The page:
Young children should not do this hike. Again, this hike is dangerous and not a place to bring young kids. In our opinion, the youngest age we would recommend is 12 years old, and only if they have lots of hiking experience. Yes, I do know kids that have successfully hiked Angels Landing at a younger age, but they had heaps of prior experience. Anyone attempting this hike needs prior experience hiking with chains and along exposed trails before hiking Angels Landing.

If you are traveling with kids, it is safe for them to hike to Scouts Lookout. They can wait here with an adult if someone in your group wants to hike up to Angels Landing.

If you really want to know what to expect, watch the video Tim filmed on the narrow section of the trail.

Planning a trip to Utah? Check out our post 10 Days in the American Southwest: The Ultimate Road Trip. Visit Zion, Bryce Canyon, the Grand Canyon, Monument Valley, Antelope Canyon, and Grand Staircase-Escalante National Monument on this epic road trip.

How to Have the Best Experience

Our #1 Tip: Take the First Shuttle of the Day

The early bird gets the worm on this hike! For the best experience, this is a hike that needs to be started early in the day. By being on the first shuttle, you will be one of the first on the trail. This gives you plenty of time to hike the spine of Angels Landing before it gets crowded with other hikers. Starting early also helps you avoid the midday heat and afternoon storms, which becomes a huge bonus during the summer months.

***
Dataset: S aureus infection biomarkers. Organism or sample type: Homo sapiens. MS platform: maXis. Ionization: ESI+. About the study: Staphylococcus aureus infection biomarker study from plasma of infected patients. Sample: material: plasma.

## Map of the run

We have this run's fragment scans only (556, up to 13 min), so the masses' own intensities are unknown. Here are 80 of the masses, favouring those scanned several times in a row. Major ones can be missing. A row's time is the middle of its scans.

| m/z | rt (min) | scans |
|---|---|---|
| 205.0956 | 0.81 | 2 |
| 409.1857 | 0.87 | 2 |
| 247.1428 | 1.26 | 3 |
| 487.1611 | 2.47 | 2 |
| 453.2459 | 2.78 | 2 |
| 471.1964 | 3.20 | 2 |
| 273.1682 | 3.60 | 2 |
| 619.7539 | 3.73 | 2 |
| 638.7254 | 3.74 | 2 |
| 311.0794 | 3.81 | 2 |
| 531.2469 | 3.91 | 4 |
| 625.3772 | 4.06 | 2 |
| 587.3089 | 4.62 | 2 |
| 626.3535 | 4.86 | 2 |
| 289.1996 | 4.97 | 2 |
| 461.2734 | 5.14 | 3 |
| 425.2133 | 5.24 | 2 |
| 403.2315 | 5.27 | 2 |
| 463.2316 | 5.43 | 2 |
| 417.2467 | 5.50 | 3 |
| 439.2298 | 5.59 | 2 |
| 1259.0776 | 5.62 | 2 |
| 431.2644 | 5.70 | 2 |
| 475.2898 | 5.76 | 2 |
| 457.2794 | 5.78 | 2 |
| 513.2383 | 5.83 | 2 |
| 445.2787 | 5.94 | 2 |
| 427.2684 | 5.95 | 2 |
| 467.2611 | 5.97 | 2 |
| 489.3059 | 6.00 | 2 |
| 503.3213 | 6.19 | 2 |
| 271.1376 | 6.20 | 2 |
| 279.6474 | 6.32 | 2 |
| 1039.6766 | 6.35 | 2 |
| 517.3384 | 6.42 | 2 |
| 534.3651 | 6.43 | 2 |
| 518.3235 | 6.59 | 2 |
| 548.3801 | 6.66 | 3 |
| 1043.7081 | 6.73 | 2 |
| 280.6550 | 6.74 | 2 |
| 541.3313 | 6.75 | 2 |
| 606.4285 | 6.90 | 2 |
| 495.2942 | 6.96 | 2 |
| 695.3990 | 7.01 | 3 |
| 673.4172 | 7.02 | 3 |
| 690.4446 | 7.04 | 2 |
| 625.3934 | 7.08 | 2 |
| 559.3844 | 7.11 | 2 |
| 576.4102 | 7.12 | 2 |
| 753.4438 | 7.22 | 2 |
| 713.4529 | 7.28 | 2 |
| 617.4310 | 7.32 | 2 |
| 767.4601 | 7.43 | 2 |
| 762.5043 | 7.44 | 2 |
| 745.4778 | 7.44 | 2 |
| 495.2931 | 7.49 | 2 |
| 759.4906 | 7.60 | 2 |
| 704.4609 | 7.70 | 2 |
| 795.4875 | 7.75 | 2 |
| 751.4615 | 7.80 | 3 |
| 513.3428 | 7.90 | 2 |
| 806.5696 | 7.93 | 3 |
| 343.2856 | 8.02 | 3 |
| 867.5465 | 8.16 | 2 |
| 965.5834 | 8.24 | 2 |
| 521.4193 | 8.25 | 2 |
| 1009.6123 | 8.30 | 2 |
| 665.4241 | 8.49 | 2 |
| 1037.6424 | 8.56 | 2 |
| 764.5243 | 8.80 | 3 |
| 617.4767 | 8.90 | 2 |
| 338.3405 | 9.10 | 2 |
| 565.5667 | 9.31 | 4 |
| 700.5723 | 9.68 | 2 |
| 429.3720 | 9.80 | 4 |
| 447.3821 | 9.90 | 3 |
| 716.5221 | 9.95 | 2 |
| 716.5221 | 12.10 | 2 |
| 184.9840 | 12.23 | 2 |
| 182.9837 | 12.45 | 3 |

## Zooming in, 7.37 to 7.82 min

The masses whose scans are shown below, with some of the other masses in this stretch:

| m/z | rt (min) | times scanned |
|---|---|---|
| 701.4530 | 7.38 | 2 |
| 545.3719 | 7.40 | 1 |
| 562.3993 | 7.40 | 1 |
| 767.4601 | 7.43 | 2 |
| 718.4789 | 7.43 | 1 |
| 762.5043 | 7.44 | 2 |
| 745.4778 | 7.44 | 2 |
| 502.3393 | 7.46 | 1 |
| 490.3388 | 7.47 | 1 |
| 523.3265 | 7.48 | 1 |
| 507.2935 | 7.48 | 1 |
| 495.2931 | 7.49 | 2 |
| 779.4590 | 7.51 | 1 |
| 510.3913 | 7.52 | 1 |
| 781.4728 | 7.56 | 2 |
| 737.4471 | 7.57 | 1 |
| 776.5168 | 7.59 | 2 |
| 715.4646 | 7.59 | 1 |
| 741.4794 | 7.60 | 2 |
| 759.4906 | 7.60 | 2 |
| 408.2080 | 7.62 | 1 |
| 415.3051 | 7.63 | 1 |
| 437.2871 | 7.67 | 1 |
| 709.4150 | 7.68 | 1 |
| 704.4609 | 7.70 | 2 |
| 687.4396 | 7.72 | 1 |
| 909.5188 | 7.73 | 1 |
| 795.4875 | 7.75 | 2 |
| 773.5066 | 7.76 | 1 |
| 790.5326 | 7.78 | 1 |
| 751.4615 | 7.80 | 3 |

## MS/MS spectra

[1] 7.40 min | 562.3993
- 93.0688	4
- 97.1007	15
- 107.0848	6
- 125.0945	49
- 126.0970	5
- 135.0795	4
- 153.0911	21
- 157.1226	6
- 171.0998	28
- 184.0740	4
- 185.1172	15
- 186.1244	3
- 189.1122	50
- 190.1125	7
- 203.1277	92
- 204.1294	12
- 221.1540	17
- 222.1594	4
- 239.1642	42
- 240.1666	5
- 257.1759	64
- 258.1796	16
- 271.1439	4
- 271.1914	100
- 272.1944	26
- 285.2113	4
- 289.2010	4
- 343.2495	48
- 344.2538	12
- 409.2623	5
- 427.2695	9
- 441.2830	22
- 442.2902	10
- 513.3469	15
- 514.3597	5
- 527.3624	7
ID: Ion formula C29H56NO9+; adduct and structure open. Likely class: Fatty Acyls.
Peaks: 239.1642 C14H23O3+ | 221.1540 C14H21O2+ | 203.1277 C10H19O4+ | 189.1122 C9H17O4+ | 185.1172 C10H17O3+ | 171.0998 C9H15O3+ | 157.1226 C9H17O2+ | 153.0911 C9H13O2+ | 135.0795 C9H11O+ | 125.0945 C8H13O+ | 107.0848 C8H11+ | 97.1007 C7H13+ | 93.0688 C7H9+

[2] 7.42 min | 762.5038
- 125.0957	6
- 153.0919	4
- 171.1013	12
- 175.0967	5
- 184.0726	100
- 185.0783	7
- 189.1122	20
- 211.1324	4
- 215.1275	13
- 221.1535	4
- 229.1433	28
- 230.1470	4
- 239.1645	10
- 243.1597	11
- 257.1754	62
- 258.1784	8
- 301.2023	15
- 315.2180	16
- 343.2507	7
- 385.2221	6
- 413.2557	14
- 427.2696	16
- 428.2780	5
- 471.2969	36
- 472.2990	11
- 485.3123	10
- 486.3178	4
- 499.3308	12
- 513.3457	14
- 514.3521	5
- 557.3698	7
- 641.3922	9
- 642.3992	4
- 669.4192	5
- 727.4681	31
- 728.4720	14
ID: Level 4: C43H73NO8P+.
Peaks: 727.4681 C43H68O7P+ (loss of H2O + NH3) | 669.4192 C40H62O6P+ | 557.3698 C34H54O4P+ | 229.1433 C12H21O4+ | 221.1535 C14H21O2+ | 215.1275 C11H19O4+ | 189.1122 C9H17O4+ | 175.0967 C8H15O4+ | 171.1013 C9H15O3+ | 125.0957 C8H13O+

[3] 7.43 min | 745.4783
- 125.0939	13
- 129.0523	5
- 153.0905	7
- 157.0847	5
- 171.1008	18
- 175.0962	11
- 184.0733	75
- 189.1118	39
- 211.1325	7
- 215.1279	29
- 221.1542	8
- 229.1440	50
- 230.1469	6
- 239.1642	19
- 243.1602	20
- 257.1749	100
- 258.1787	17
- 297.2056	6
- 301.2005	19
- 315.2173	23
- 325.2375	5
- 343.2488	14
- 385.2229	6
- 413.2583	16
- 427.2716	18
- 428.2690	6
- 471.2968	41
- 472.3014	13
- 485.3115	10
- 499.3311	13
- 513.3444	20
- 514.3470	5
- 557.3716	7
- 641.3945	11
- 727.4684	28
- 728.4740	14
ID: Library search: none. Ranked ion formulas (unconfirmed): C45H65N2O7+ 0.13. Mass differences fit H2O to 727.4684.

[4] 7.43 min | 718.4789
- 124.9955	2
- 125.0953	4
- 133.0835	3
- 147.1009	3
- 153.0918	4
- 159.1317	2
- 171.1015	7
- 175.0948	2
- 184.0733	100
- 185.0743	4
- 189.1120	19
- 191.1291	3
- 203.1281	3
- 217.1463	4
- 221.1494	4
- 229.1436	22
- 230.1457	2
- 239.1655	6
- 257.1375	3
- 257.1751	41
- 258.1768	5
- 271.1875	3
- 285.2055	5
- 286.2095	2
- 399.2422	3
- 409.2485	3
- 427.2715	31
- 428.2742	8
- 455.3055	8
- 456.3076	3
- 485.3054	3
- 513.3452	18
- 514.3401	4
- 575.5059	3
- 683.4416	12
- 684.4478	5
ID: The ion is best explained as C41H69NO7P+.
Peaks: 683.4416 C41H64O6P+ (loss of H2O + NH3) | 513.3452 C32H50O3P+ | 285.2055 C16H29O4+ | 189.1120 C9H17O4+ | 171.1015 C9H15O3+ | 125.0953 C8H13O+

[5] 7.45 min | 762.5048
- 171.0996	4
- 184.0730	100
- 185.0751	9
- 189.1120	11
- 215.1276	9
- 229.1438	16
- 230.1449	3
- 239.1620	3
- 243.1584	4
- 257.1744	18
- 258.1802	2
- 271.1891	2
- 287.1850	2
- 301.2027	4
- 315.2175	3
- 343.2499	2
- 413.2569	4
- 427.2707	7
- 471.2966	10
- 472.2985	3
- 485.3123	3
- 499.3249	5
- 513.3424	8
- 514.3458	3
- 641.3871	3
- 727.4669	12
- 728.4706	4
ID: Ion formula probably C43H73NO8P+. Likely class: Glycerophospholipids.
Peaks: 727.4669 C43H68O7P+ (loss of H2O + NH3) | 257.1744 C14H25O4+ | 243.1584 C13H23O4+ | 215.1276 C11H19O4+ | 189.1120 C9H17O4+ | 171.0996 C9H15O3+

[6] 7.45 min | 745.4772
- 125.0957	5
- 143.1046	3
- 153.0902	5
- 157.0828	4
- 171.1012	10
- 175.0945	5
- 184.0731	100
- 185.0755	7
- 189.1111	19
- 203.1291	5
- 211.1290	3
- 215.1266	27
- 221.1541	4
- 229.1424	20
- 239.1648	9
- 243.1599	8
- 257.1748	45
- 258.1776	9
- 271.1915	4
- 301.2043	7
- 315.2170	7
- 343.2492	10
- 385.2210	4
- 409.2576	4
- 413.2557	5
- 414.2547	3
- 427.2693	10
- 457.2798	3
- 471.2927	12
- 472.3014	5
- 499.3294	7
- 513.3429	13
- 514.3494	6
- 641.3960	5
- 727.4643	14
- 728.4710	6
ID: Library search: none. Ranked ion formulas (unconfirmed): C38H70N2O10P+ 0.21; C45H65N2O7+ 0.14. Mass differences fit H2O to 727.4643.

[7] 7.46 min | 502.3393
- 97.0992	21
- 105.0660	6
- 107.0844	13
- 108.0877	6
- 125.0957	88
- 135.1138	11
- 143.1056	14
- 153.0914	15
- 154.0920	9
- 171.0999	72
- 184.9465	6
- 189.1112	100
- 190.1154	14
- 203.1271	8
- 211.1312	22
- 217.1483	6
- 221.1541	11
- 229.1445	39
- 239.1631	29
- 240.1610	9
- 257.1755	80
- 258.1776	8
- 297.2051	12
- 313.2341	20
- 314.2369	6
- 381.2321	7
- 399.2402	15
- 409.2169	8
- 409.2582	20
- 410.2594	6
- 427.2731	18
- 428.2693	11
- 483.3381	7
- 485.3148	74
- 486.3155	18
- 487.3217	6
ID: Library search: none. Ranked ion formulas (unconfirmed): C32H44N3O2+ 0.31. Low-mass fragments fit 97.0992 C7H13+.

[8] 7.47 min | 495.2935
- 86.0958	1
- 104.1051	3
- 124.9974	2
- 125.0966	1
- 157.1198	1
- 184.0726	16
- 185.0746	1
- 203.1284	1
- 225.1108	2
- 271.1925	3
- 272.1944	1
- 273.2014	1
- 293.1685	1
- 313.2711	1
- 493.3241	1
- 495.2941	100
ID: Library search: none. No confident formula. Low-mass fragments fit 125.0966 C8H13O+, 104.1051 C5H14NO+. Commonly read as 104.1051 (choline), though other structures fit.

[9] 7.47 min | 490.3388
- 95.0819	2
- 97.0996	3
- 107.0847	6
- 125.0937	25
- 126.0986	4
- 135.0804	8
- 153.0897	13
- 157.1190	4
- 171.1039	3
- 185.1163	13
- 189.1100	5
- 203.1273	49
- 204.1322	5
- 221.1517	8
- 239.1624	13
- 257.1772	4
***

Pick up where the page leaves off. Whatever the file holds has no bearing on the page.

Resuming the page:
Our #2 Tip: Hike more of the West Rim Trail

If you have the time and energy, from Scouts Lookout you can continue on the West Rim Trail. The scenery is spectacular and very few people venture out this way.

Read more: How to Day Hike the West Rim Trail

What to Bring on the Hike

Hiking Shoes. No flip flops, no crocs, no Converse sneakers. You need hiking shoes or boots for this hike.